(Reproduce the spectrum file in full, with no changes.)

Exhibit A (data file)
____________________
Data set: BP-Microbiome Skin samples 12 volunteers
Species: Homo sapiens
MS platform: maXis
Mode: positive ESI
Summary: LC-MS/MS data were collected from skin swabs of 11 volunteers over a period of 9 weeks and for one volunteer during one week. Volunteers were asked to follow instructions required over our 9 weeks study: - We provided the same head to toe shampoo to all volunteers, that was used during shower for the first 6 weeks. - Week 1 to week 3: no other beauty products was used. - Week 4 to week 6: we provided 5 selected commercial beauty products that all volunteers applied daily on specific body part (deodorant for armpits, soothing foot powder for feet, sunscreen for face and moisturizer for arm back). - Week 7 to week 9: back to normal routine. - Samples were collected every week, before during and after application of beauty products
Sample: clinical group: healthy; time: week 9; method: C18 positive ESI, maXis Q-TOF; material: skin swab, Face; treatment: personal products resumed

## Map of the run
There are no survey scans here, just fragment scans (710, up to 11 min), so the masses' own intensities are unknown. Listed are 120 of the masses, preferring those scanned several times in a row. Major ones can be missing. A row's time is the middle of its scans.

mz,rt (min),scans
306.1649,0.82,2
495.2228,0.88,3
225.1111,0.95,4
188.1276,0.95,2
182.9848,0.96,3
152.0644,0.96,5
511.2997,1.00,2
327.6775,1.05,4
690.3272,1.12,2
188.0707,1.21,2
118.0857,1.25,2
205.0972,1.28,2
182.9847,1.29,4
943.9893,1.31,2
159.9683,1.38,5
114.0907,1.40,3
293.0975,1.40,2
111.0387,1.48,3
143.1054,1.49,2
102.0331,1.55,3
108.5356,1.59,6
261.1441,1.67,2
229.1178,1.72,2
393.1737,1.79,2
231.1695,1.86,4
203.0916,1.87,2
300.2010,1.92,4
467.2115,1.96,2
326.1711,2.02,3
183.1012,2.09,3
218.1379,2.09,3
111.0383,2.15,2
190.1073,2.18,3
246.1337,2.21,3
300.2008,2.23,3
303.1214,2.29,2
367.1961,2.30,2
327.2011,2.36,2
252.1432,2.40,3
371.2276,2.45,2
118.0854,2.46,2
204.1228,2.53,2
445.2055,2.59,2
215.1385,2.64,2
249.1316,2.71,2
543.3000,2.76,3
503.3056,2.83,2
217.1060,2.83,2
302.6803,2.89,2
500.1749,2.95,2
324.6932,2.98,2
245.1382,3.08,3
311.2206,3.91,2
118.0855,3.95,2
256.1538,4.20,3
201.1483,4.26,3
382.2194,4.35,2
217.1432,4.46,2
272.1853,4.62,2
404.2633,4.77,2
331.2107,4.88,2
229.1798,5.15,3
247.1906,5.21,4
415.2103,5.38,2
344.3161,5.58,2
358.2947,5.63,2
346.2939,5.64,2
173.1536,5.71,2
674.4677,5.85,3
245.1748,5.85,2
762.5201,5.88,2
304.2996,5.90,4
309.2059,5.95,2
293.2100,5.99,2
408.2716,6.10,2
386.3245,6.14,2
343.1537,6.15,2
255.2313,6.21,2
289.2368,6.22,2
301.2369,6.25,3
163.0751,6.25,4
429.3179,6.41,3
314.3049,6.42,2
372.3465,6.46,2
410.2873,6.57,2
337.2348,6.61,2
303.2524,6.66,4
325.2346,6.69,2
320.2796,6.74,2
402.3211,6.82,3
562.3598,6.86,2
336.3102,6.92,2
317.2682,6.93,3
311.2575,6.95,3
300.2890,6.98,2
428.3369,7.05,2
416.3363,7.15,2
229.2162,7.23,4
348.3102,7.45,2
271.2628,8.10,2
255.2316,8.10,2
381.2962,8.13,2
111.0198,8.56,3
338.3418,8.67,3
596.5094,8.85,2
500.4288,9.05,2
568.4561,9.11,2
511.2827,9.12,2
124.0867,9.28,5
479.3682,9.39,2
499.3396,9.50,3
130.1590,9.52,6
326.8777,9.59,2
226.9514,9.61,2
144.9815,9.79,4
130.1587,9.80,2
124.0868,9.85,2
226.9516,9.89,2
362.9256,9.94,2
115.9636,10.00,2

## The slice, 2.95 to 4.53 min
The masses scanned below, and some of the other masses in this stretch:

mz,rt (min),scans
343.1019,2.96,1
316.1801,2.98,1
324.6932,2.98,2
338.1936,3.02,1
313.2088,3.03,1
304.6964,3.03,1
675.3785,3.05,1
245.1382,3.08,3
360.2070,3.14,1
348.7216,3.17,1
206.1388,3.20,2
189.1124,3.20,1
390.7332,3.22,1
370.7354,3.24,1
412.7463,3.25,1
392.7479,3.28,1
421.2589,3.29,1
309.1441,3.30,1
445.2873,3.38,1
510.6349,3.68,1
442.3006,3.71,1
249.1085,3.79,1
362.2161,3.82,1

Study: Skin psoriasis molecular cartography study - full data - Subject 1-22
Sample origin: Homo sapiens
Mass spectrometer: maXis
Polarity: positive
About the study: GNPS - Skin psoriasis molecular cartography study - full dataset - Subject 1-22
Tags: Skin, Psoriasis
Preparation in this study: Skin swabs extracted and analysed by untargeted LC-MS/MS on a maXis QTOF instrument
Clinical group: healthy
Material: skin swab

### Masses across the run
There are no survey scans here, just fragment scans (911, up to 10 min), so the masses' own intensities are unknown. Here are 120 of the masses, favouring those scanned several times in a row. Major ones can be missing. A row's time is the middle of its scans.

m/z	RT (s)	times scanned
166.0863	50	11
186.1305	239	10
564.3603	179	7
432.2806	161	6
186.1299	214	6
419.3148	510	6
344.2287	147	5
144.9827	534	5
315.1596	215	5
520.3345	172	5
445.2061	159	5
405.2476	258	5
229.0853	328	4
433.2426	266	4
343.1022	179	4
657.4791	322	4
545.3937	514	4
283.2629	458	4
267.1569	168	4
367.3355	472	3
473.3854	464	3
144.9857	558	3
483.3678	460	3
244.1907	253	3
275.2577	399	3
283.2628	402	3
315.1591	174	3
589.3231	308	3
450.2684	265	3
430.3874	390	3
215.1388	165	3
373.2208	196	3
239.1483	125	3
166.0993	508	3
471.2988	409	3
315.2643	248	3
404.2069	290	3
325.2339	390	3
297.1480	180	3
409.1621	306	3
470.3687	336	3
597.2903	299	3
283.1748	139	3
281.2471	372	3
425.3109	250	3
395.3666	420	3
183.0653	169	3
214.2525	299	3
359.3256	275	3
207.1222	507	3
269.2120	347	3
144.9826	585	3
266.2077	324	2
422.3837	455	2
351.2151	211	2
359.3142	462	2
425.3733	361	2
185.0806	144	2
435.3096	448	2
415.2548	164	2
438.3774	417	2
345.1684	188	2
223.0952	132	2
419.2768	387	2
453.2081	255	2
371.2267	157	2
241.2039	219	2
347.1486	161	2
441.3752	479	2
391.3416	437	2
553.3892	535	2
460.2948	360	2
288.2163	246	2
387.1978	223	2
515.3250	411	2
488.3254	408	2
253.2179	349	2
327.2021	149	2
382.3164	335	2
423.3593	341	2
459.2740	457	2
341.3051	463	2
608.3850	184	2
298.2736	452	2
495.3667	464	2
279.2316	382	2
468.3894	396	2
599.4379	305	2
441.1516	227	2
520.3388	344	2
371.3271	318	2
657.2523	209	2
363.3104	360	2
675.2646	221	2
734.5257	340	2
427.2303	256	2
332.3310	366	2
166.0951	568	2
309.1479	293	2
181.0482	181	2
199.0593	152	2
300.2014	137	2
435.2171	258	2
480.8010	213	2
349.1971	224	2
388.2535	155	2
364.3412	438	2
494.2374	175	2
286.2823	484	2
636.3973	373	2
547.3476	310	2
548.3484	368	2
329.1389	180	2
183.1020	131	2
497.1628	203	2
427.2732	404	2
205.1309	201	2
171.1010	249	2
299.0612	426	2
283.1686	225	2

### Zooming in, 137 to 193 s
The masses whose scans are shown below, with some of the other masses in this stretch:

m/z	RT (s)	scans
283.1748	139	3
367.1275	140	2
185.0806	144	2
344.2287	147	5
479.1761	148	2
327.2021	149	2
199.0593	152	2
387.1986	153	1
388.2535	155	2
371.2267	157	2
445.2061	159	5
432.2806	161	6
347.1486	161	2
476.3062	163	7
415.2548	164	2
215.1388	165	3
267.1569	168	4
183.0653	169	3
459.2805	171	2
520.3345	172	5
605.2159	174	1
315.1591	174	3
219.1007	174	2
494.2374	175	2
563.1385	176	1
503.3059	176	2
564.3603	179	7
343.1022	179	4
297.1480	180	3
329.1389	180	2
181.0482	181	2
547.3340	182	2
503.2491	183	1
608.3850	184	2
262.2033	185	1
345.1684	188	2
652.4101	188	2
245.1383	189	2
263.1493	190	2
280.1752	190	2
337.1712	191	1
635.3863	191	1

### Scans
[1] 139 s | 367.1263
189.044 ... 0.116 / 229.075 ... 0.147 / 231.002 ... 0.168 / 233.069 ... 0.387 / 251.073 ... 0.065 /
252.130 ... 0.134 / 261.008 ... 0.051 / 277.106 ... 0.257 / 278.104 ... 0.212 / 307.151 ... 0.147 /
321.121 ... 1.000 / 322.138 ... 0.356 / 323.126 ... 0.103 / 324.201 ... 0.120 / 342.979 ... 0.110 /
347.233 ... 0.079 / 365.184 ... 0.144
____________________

Data set: BP-Microbiome Skin samples 12 volunteers
Species: Homo sapiens
MS platform: maXis
Mode: positive ESI
Summary: LC-MS/MS data were collected from skin swabs of 11 volunteers over a period of 9 weeks and for one volunteer during one week. Volunteers were asked to follow instructions required over our 9 weeks study: - We provided the same head to toe shampoo to all volunteers, that was used during shower for the first 6 weeks. - Week 1 to week 3: no other beauty products was used. - Week 4 to week 6: we provided 5 selected commercial beauty products that all volunteers applied daily on specific body part (deodorant for armpits, soothing foot powder for feet, sunscreen for face and moisturizer for arm back). - Week 7 to week 9: back to normal routine. - Samples were collected every week, before during and after application of beauty products
Sample: clinical group: healthy; time: week 9; method: C18 positive ESI, maXis Q-TOF; material: skin swab, Face; treatment: personal products resumed

## Map of the run
There are no survey scans here, just fragment scans (710, up to 11 min), so the masses' own intensities are unknown. Listed are 120 of the masses, preferring those scanned several times in a row. Major ones can be missing. A row's time is the middle of its scans.

mz,rt (min),scans
306.1649,0.82,2
495.2228,0.88,3
225.1111,0.95,4
188.1276,0.95,2
182.9848,0.96,3
152.0644,0.96,5
511.2997,1.00,2
327.6775,1.05,4
690.3272,1.12,2
188.0707,1.21,2
118.0857,1.25,2
205.0972,1.28,2
182.9847,1.29,4
943.9893,1.31,2
159.9683,1.38,5
114.0907,1.40,3
293.0975,1.40,2
111.0387,1.48,3
143.1054,1.49,2
102.0331,1.55,3
108.5356,1.59,6
261.1441,1.67,2
229.1178,1.72,2
393.1737,1.79,2
231.1695,1.86,4
203.0916,1.87,2
300.2010,1.92,4
467.2115,1.96,2
326.1711,2.02,3
183.1012,2.09,3
218.1379,2.09,3
111.0383,2.15,2
190.1073,2.18,3
246.1337,2.21,3
300.2008,2.23,3
303.1214,2.29,2
367.1961,2.30,2
327.2011,2.36,2
252.1432,2.40,3
371.2276,2.45,2
118.0854,2.46,2
204.1228,2.53,2
445.2055,2.59,2
215.1385,2.64,2
249.1316,2.71,2
543.3000,2.76,3
503.3056,2.83,2
217.1060,2.83,2
302.6803,2.89,2
500.1749,2.95,2
324.6932,2.98,2
245.1382,3.08,3
311.2206,3.91,2
118.0855,3.95,2
256.1538,4.20,3
201.1483,4.26,3
382.2194,4.35,2
217.1432,4.46,2
272.1853,4.62,2
404.2633,4.77,2
331.2107,4.88,2
229.1798,5.15,3
247.1906,5.21,4
415.2103,5.38,2
344.3161,5.58,2
358.2947,5.63,2
346.2939,5.64,2
173.1536,5.71,2
674.4677,5.85,3
245.1748,5.85,2
762.5201,5.88,2
304.2996,5.90,4
309.2059,5.95,2
293.2100,5.99,2
408.2716,6.10,2
386.3245,6.14,2
343.1537,6.15,2
255.2313,6.21,2
289.2368,6.22,2
301.2369,6.25,3
163.0751,6.25,4
429.3179,6.41,3
314.3049,6.42,2
372.3465,6.46,2
410.2873,6.57,2
337.2348,6.61,2
303.2524,6.66,4
325.2346,6.69,2
320.2796,6.74,2
402.3211,6.82,3
562.3598,6.86,2
336.3102,6.92,2
317.2682,6.93,3
311.2575,6.95,3
300.2890,6.98,2
428.3369,7.05,2
416.3363,7.15,2
229.2162,7.23,4
348.3102,7.45,2
271.2628,8.10,2
255.2316,8.10,2
381.2962,8.13,2
111.0198,8.56,3
338.3418,8.67,3
596.5094,8.85,2
500.4288,9.05,2
568.4561,9.11,2
511.2827,9.12,2
124.0867,9.28,5
479.3682,9.39,2
499.3396,9.50,3
130.1590,9.52,6
326.8777,9.59,2
226.9514,9.61,2
144.9815,9.79,4
130.1587,9.80,2
124.0868,9.85,2
226.9516,9.89,2
362.9256,9.94,2
115.9636,10.00,2

## The slice, 2.95 to 4.53 min
The masses scanned below, and some of the other masses in this stretch:

mz,rt (min),scans
343.1019,2.96,1
316.1801,2.98,1
324.6932,2.98,2
338.1936,3.02,1
313.2088,3.03,1
304.6964,3.03,1
675.3785,3.05,1
245.1382,3.08,3
360.2070,3.14,1
348.7216,3.17,1
206.1388,3.20,2
189.1124,3.20,1
390.7332,3.22,1
370.7354,3.24,1
412.7463,3.25,1
392.7479,3.28,1
421.2589,3.29,1
309.1441,3.30,1
445.2873,3.38,1
510.6349,3.68,1
442.3006,3.71,1
249.1085,3.79,1
362.2161,3.82,1

Study: Skin psoriasis molecular cartography study - full data - Subject 1-22
Sample origin: Homo sapiens
Mass spectrometer: maXis
Polarity: positive
About the study: GNPS - Skin psoriasis molecular cartography study - full dataset - Subject 1-22
Tags: Skin, Psoriasis
Preparation in this study: Skin swabs extracted and analysed by untargeted LC-MS/MS on a maXis QTOF instrument
Clinical group: healthy
Material: skin swab

### Masses across the run
There are no survey scans here, just fragment scans (911, up to 10 min), so the masses' own intensities are unknown. Here are 120 of the masses, favouring those scanned several times in a row. Major ones can be missing. A row's time is the middle of its scans.

m/z	RT (s)	times scanned
166.0863	50	11
186.1305	239	10
564.3603	179	7
432.2806	161	6
186.1299	214	6
419.3148	510	6
344.2287	147	5
144.9827	534	5
315.1596	215	5
520.3345	172	5
445.2061	159	5
405.2476	258	5
229.0853	328	4
433.2426	266	4
343.1022	179	4
657.4791	322	4
545.3937	514	4
283.2629	458	4
267.1569	168	4
367.3355	472	3
473.3854	464	3
144.9857	558	3
483.3678	460	3
244.1907	253	3
275.2577	399	3
283.2628	402	3
315.1591	174	3
589.3231	308	3
450.2684	265	3
430.3874	390	3
215.1388	165	3
373.2208	196	3
239.1483	125	3
166.0993	508	3
471.2988	409	3
315.2643	248	3
404.2069	290	3
325.2339	390	3
297.1480	180	3
409.1621	306	3
470.3687	336	3
597.2903	299	3
283.1748	139	3
281.2471	372	3
425.3109	250	3
395.3666	420	3
183.0653	169	3
214.2525	299	3
359.3256	275	3
207.1222	507	3
269.2120	347	3
144.9826	585	3
266.2077	324	2
422.3837	455	2
351.2151	211	2
359.3142	462	2
425.3733	361	2
185.0806	144	2
435.3096	448	2
415.2548	164	2
438.3774	417	2
345.1684	188	2
223.0952	132	2
419.2768	387	2
453.2081	255	2
371.2267	157	2
241.2039	219	2
347.1486	161	2
441.3752	479	2
391.3416	437	2
553.3892	535	2
460.2948	360	2
288.2163	246	2
387.1978	223	2
515.3250	411	2
488.3254	408	2
253.2179	349	2
327.2021	149	2
382.3164	335	2
423.3593	341	2
459.2740	457	2
341.3051	463	2
608.3850	184	2
298.2736	452	2
495.3667	464	2
279.2316	382	2
468.3894	396	2
599.4379	305	2
441.1516	227	2
520.3388	344	2
371.3271	318	2
657.2523	209	2
363.3104	360	2
675.2646	221	2
734.5257	340	2
427.2303	256	2
332.3310	366	2
166.0951	568	2
309.1479	293	2
181.0482	181	2
199.0593	152	2
300.2014	137	2
435.2171	258	2
480.8010	213	2
349.1971	224	2
388.2535	155	2
364.3412	438	2
494.2374	175	2
286.2823	484	2
636.3973	373	2
547.3476	310	2
548.3484	368	2
329.1389	180	2
183.1020	131	2
497.1628	203	2
427.2732	404	2
205.1309	201	2
171.1010	249	2
299.0612	426	2
283.1686	225	2

### Zooming in, 137 to 193 s
The masses whose scans are shown below, with some of the other masses in this stretch:

m/z	RT (s)	scans
283.1748	139	3
367.1275	140	2
185.0806	144	2
344.2287	147	5
479.1761	148	2
327.2021	149	2
199.0593	152	2
387.1986	153	1
388.2535	155	2
371.2267	157	2
445.2061	159	5
432.2806	161	6
347.1486	161	2
476.3062	163	7
415.2548	164	2
215.1388	165	3
267.1569	168	4
183.0653	169	3
459.2805	171	2
520.3345	172	5
605.2159	174	1
315.1591	174	3
219.1007	174	2
494.2374	175	2
563.1385	176	1
503.3059	176	2
564.3603	179	7
343.1022	179	4
297.1480	180	3
329.1389	180	2
181.0482	181	2
547.3340	182	2
503.2491	183	1
608.3850	184	2
262.2033	185	1
345.1684	188	2
652.4101	188	2
245.1383	189	2
263.1493	190	2
280.1752	190	2
337.1712	191	1
635.3863	191	1

### Scans
[1] 139 s | 367.1263
189.044 ... 0.116 / 229.075 ... 0.147 / 231.002 ... 0.168 / 233.069 ... 0.387 / 251.073 ... 0.065 /
252.130 ... 0.134 / 261.008 ... 0.051 / 277.106 ... 0.257 / 278.104 ... 0.212 / 307.151 ... 0.147 /
321.121 ... 1.000 / 322.138 ... 0.356 / 323.126 ... 0.103 / 324.201 ... 0.120 / 342.979 ... 0.110 /
347.233 ... 0.079 / 365.184 ... 0.144